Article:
I couldn't think of any particular reason to include yet another picture of Cheomseongdae, except that it's a particularly flattering shot of me, and it's my blog so I can do what I want.
At the end of the walk we passed through a pleasant park dotted with large ancient burial mounds. The guide explained how the ancient treasures that once filled these mounds were looted by the Japanese. The story goes that Hideyoshi's troops nearly overlooked one of the most significant of the tombs on their march through the peninsula. Unfortunately a soldier noticed some children playing with some very valuable relics, and asked where they had come from. The guileless child responded, "There's tons of stuff like this in my backyard." Well, the Japanese got the kid to show him where the stuff was, figured out there was a tomb there, and that was the end of that.

At the end of the park we came to a pleasant rest area beside a stone pond, and we all sat down to rest our feet as our guide launched into a rather extensive monologue. By this point I had reached my daily limit of Korean listening comprehension, so I kind of zoned her out. Instead I sat back and admired the symmetrical shapes of the burial mounds, and wondered aloud to Unni if it would be okay to climb to the top of one of them. Nobody else was doing so, but I hadn't noticed any fences or signs expressly forbidding it. "Go ahead, try it," Unni said. "Nobody's stopping you." Not wanting to be the ugly American, I declined.

But a few minutes later, some of the bored kids in our group apparently decided to give it a try.

We watched with amusement as the kids trekked halfway up the side and slid back down. They repeated this process several times before our tourguide noticed them and interupted her oration to exclaim, "Oh, dear; they shouldn't be up there. There's a 500,000 won fine if they catch you up there." I nudged Unni and gave her a look that said "Look what you almost got me in to!" But the children continued their adventure, and whoever their parents were made no move to intervene; probably too embarrassed to identify themselves.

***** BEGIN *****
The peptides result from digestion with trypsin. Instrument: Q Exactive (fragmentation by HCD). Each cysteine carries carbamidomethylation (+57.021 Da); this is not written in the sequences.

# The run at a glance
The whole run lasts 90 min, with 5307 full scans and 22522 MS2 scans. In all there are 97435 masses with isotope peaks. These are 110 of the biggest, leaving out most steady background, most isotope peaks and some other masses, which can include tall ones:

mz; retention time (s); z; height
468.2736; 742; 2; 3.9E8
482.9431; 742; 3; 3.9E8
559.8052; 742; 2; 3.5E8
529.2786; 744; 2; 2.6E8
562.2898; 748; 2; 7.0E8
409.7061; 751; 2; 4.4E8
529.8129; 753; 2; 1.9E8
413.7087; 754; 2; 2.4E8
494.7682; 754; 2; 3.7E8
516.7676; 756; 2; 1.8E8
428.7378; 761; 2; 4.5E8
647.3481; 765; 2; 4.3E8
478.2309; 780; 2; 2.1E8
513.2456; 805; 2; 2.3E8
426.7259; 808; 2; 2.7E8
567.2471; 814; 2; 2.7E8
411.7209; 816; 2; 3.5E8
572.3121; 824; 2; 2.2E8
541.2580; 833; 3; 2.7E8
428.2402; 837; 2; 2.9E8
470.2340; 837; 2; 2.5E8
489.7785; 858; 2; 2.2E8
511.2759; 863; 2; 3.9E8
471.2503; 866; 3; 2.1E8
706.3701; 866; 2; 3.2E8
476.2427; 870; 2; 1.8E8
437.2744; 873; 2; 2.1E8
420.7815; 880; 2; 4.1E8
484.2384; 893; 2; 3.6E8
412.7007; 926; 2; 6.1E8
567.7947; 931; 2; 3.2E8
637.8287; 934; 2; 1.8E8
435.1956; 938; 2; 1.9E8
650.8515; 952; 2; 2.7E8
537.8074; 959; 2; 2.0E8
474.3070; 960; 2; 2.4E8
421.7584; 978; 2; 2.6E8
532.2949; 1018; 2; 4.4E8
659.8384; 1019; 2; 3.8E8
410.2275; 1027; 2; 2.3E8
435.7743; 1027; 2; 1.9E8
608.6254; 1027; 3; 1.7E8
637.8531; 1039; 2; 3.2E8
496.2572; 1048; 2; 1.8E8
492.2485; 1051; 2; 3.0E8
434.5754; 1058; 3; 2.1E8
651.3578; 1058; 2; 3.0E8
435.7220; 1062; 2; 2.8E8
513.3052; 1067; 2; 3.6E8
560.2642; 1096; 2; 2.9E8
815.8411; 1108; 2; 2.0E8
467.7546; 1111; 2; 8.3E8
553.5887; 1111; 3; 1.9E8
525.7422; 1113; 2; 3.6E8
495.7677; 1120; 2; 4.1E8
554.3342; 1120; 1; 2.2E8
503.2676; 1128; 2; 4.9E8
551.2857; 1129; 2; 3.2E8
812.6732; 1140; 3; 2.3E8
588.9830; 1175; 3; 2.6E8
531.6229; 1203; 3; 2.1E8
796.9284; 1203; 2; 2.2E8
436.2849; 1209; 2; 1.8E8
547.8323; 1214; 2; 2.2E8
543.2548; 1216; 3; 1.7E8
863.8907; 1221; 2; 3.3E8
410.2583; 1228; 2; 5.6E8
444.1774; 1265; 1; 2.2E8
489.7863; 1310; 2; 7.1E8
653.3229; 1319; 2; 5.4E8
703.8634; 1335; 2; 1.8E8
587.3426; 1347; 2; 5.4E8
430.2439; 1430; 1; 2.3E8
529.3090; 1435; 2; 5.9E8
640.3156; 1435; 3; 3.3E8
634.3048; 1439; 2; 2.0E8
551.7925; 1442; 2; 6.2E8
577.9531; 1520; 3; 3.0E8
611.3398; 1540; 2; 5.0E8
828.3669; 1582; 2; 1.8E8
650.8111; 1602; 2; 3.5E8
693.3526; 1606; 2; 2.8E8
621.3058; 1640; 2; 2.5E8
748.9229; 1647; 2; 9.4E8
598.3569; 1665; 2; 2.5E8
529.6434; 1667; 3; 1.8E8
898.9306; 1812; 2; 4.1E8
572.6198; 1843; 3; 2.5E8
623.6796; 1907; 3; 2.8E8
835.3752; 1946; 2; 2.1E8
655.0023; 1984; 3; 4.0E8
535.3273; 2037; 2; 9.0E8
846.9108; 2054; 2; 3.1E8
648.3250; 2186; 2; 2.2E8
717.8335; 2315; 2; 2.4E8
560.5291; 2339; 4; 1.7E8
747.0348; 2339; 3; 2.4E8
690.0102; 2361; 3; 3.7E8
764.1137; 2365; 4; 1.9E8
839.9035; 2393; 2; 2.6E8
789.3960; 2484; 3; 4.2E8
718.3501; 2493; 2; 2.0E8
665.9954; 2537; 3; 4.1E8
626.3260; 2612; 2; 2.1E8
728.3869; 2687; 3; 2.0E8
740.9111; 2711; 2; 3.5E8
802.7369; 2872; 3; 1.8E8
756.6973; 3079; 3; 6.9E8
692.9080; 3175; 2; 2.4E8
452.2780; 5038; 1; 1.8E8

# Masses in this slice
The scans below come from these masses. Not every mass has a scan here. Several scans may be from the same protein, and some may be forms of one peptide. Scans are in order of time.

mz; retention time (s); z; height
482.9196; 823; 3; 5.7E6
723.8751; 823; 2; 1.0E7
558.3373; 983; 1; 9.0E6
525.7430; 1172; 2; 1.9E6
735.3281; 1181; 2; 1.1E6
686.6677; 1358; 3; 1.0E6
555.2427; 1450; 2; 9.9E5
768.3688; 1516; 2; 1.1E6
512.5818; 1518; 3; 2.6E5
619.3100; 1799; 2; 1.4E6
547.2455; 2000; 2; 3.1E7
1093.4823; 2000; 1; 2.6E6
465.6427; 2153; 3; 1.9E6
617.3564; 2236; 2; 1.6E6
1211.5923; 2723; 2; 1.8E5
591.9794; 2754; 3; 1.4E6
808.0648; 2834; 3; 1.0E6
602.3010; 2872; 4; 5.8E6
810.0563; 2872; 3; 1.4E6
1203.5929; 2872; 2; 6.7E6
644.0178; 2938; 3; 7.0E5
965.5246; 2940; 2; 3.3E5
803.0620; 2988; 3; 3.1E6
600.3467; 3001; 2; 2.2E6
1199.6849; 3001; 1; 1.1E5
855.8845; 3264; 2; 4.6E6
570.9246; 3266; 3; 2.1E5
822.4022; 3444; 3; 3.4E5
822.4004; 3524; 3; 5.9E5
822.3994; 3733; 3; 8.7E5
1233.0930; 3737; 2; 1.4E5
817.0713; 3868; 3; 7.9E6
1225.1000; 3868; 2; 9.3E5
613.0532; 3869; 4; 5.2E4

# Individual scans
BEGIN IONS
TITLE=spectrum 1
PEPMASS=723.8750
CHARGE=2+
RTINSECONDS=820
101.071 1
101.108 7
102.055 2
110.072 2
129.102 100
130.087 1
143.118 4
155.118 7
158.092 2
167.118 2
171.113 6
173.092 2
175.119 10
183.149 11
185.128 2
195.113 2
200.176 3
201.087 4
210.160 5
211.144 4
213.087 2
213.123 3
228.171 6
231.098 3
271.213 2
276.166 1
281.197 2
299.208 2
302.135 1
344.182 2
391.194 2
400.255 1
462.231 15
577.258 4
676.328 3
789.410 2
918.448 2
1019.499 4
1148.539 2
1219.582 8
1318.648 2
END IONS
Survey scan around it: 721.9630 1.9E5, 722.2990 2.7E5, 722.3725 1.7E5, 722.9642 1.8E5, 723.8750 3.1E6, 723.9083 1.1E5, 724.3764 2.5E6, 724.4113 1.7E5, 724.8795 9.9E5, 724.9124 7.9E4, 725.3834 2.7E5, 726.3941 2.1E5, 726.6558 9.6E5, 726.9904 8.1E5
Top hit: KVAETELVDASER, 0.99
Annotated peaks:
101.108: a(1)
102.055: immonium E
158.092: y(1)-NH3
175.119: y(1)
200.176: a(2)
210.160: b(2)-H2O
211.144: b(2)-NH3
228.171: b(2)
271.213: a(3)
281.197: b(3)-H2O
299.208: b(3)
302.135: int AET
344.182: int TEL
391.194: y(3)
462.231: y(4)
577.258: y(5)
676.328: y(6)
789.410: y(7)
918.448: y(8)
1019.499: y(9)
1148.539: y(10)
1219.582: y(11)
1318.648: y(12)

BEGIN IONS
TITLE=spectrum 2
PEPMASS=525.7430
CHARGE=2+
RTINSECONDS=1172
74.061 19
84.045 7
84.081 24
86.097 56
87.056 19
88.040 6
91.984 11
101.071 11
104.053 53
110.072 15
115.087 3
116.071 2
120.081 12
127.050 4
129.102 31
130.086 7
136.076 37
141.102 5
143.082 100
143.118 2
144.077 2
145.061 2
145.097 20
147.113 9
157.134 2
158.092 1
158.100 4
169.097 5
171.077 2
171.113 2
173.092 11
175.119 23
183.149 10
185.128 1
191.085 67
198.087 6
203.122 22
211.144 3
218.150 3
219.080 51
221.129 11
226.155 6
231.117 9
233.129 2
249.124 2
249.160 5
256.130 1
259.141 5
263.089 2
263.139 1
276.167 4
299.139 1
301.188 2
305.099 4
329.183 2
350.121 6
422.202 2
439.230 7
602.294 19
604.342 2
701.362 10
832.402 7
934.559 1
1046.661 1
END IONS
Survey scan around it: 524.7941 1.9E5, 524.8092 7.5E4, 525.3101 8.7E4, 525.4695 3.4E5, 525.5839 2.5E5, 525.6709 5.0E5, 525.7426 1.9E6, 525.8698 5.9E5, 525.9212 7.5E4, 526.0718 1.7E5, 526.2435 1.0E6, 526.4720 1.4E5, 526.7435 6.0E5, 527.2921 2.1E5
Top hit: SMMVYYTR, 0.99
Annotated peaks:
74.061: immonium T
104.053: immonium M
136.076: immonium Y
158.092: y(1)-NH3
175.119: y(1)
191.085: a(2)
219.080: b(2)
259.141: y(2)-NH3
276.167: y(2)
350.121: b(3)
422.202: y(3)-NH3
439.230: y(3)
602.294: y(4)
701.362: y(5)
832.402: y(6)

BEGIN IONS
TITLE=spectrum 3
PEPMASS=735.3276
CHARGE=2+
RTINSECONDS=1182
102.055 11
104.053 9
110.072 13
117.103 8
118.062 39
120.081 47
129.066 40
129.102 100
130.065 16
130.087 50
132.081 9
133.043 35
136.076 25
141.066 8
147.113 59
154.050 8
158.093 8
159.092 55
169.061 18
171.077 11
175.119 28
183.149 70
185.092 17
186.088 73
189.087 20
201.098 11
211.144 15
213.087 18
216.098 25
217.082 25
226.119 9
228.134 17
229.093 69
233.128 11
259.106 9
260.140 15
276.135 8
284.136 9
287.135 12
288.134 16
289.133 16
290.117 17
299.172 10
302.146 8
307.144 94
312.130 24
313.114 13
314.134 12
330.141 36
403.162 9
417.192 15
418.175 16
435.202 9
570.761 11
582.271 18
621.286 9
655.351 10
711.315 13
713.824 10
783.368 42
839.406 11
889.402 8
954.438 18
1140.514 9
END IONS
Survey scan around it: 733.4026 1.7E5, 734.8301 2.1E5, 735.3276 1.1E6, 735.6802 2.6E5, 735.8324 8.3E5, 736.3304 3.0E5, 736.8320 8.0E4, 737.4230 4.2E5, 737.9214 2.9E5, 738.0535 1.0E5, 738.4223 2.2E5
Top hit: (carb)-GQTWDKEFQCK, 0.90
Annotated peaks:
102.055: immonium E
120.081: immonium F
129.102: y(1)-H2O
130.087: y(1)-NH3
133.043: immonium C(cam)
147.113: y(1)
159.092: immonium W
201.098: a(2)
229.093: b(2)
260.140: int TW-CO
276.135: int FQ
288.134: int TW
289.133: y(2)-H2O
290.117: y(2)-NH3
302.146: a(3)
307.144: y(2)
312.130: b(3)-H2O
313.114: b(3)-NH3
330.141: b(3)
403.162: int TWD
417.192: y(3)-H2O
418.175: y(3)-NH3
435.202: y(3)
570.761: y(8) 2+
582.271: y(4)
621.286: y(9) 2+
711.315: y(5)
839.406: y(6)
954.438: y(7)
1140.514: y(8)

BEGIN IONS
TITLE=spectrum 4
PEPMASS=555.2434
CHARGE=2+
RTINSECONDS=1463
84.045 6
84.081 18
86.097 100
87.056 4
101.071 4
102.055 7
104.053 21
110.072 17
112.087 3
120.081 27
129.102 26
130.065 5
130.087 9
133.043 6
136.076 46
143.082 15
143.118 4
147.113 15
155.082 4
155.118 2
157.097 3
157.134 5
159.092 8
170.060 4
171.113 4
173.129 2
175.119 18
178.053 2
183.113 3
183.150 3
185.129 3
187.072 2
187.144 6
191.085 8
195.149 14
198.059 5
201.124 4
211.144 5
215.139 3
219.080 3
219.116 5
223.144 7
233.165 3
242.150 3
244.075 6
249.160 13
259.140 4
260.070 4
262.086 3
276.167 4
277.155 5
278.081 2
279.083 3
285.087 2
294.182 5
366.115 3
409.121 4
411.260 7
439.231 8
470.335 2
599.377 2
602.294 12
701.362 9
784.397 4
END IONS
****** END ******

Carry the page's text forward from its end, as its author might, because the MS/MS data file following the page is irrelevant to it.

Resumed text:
Our tourguide midway through a lengthy speech; bored kids kicking dirt into the pond.
The final stop of the tour was General Kim Yushin's tomb, a relatively modest mound of earth bounded by stone slabs featuring carvings of the 12 zodiac signs. The key activity at this site seemed to be getting one's photo taken in front of one's zodiac sign, so Unni and I promptly took care of this.

Unni standing in front of her zodiac sign
The tour bus dropped us off  back at the Gyeongju KTX Station at about 5 pm. In front of the station they had set up a miniature replica of a burial mound that kids could climb over and into. "Here's your chance!" Unni said, and even though the mound was swarming with kids she talked me into climbing up it for a picture. Most of the kids scrammed as I approached.

King of the mountain!


  1. Dear Changmi,
    I came across your post on Gyeongju City Tour and can i checked with you how long do you spend for this stamping tour? Would you know where is the stating point as i saw there are 15 spots. Does all the sites are located near to each other? Can we walk from 1 site to another site to collect stamps?

    Warm regards,

  2. Hi Kaling,
    If you're going, I highly recommend signing up for a bus tour. The sites are spread quite far apart mostly and it would be impossible to see them all on foot. Even with a day-long bus tour we only got to about 7 of them.